By any measure, Post fits the mold. He was diagnosed with ALS, "Lou Gehrig's Disease," in 1980 and was told he had three to five years to live. Undaunted, he embarked on a 33- year mission of donating his time and talent to charities in the Kansas City area.
Post has rallied the Kansas City community through the March of Dimes. His leadership on the "Bikers for Babies" motorcycle ride has helped raise $6.8 million toward finding causes and cures for premature birth, infant mortality and neuromuscular diseases.
An online www.NASCAR.com vote to determine this year’s award winner resulted in nearly 200,000 votes being cast, a record number.
The charities supported by the finalists will each receive a $25,000 donation from The NASCAR Foundation.
Post will receive a new Chevrolet SS, courtesy of Chevrolet, and provide the March of Dimes with a $100,000 donation.
The spring’s the thing
One answer to the issue Busch raised could come in the form of the removal of pre-race and post-race ride-height requirements.
With the current front suspension package, teams use lightweight springs made of special steel that doesn’t fatigue. Each spring can cost as much as $2,000.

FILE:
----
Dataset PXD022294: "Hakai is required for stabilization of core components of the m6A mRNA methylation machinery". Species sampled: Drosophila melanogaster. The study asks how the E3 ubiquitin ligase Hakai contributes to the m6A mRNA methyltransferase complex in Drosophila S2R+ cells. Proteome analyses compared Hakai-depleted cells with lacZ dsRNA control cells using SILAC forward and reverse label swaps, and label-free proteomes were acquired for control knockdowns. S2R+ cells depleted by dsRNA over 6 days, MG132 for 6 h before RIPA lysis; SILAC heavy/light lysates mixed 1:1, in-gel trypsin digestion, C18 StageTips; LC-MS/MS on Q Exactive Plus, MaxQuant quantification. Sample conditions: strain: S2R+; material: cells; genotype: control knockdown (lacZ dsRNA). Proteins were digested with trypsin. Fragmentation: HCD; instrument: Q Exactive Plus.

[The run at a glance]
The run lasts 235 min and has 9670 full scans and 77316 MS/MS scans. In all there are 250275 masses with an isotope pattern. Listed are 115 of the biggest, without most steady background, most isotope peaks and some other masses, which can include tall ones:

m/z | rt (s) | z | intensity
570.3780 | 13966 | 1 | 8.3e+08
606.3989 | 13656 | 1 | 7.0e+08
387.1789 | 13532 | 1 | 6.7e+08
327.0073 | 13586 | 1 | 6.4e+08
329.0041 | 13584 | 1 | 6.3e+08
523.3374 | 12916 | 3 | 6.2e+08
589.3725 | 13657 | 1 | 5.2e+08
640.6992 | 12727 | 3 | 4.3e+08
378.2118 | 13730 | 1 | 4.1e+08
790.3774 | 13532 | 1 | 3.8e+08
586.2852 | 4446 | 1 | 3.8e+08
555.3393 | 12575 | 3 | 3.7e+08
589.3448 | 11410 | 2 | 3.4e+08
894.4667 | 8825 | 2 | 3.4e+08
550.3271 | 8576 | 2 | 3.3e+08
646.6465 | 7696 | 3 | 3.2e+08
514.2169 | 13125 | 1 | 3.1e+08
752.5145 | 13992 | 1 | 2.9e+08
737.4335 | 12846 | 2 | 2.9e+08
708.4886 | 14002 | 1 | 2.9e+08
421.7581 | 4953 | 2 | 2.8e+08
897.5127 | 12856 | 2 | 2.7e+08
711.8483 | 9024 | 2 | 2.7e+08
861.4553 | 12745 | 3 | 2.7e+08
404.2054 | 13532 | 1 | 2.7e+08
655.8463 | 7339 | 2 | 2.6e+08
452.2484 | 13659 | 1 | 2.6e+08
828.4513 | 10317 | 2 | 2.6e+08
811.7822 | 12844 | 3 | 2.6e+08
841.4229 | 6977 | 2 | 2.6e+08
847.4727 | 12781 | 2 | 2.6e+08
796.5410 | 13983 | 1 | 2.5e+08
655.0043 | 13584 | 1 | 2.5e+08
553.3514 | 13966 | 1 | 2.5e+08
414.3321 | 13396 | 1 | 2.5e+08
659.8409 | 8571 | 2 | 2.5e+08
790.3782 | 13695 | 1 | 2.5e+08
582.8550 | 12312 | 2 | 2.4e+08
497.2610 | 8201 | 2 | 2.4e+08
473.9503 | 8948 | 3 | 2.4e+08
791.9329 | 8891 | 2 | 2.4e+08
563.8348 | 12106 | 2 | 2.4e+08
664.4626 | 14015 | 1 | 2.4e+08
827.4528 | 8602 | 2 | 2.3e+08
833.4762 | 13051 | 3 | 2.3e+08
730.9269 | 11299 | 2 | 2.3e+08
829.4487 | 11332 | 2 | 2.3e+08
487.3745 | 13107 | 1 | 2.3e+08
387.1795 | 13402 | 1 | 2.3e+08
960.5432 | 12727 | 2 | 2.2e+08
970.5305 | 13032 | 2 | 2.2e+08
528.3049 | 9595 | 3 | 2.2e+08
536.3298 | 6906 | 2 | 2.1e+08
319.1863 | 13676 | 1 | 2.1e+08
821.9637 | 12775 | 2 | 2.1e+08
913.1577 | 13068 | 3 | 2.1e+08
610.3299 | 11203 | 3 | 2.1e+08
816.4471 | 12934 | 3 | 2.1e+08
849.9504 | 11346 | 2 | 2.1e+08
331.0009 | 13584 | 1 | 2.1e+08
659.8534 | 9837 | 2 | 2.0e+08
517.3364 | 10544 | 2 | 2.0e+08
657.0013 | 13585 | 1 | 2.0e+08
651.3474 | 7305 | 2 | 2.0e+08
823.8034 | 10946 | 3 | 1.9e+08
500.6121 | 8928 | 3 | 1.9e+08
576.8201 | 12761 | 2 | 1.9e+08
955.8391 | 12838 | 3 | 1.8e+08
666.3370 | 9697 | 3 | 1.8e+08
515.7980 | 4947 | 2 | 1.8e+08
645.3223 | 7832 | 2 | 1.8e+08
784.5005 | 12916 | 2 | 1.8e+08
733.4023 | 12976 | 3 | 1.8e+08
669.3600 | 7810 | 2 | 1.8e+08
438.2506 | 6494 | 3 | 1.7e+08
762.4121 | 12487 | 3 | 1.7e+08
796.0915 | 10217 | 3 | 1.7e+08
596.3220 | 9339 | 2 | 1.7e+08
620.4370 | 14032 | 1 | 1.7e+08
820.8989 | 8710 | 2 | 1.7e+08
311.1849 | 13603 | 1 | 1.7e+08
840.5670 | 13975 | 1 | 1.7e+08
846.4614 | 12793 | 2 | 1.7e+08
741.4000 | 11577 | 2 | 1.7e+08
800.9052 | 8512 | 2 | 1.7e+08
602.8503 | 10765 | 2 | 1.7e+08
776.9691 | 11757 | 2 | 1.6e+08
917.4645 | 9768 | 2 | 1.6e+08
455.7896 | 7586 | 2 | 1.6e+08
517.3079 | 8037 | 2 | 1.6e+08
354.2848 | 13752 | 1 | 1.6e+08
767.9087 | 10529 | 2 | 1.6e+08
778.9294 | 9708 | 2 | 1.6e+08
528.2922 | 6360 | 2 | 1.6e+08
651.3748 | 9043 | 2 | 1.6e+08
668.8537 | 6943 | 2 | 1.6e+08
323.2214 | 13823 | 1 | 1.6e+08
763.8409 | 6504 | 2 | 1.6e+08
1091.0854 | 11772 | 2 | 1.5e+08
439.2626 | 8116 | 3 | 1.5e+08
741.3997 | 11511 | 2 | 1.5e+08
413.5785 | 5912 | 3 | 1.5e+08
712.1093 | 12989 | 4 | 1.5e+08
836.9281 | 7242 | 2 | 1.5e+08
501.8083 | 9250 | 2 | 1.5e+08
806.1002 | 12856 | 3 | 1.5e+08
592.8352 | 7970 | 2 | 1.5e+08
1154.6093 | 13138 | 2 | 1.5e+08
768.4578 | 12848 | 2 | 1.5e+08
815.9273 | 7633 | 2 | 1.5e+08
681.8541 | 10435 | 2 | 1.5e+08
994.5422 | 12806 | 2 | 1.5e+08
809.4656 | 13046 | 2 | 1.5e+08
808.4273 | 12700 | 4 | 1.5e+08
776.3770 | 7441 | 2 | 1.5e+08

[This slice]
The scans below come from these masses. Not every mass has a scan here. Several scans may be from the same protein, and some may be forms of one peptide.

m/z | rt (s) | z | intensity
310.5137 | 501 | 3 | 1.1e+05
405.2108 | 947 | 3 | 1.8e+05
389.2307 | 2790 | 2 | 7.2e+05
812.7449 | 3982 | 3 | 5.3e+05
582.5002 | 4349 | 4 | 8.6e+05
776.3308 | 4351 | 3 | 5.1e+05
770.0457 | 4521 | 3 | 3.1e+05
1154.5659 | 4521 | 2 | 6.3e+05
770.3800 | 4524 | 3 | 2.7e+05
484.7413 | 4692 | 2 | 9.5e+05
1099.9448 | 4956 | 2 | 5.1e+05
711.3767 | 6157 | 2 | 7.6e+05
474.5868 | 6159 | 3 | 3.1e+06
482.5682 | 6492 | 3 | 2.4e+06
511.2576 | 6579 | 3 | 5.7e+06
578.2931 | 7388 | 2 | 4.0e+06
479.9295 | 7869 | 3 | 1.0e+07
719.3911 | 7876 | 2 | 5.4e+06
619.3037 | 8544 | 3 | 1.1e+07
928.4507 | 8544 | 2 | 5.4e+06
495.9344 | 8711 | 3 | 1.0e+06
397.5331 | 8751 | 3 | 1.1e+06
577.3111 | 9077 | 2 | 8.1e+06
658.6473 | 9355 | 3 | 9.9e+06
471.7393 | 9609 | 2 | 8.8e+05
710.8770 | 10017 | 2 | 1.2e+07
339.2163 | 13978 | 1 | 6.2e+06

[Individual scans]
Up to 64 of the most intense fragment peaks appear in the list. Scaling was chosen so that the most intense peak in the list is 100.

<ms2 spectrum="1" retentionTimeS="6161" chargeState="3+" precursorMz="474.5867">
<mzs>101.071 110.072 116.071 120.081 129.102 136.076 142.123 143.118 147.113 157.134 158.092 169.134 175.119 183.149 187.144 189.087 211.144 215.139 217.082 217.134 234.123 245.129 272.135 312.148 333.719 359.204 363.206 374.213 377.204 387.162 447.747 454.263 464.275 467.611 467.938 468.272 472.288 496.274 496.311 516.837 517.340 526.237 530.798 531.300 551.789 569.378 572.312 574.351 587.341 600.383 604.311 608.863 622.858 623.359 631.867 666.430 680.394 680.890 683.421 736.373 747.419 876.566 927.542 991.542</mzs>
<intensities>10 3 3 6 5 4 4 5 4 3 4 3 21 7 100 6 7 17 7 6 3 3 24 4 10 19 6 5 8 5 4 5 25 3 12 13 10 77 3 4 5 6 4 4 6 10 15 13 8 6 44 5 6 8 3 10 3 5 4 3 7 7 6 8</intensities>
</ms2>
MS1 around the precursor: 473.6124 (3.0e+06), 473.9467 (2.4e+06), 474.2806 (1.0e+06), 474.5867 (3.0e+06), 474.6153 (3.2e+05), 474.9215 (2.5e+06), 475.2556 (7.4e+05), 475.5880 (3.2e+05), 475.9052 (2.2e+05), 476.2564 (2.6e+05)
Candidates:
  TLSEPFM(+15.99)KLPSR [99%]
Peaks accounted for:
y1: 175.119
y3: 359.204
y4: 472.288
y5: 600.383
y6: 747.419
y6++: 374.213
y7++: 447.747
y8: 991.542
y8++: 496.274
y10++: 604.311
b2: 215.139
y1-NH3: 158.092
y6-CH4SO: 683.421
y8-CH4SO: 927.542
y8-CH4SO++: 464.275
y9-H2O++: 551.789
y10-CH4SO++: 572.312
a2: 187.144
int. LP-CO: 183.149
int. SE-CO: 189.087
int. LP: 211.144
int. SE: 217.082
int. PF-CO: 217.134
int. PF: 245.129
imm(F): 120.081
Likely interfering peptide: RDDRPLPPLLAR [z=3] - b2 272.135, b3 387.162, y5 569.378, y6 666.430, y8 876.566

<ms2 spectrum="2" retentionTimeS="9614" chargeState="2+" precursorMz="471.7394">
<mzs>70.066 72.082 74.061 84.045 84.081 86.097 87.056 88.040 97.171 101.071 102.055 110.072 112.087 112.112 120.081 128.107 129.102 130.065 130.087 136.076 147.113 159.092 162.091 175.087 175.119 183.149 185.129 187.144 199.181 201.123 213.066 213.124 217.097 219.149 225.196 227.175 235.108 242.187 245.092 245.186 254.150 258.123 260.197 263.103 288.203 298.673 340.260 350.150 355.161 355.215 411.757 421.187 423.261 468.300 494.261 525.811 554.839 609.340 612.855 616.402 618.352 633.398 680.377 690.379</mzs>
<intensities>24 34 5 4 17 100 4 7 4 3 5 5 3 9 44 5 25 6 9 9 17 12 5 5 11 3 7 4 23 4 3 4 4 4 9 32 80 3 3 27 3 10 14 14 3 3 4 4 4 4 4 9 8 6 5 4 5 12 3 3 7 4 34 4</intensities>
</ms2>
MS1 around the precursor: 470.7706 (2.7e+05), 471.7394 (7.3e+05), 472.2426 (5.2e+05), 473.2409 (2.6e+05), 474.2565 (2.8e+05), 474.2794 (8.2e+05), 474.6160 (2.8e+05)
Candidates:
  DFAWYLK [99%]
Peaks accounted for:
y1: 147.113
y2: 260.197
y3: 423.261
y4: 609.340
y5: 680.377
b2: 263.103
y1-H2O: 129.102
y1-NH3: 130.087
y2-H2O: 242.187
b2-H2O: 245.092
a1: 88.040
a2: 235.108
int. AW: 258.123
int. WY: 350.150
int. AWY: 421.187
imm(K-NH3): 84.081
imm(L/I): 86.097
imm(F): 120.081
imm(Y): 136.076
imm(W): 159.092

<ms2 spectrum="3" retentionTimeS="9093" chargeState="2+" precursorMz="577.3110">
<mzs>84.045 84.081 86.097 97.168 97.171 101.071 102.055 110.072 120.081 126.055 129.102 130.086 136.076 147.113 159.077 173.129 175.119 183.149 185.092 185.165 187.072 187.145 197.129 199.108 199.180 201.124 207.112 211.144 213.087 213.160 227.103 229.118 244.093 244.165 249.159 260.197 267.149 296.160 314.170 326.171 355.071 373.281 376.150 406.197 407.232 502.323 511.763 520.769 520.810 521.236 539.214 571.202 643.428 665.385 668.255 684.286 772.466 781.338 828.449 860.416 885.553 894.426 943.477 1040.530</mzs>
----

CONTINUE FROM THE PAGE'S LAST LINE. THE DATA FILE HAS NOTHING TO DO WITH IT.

"The purpose of the spring is essentially to get the car back to inspection height," Stefanyshyn said. "But it’s really not a suspension spring. So essentially, today, the cars are riding around on the bump stops. So they’re running around on a very hard material.
"So if we put this spring in (after ride-height requirements are waived), which is a higher rate than the current spring we have, some of them will have the ability to ride on the spring instead of the bump stop. With that, what should happen is we should have more control in the car, and we’ll put less forces into the car, which should give a lot of drivers more stability and more confidence in driving the car."
In theory, a more comfortable platform will allow drivers to race more aggressively. Hence, more passing. The change also will allow teams to use springs that cost $300-$400, though the exact same configuration used this season will continue to be allowed, if an organization so chooses.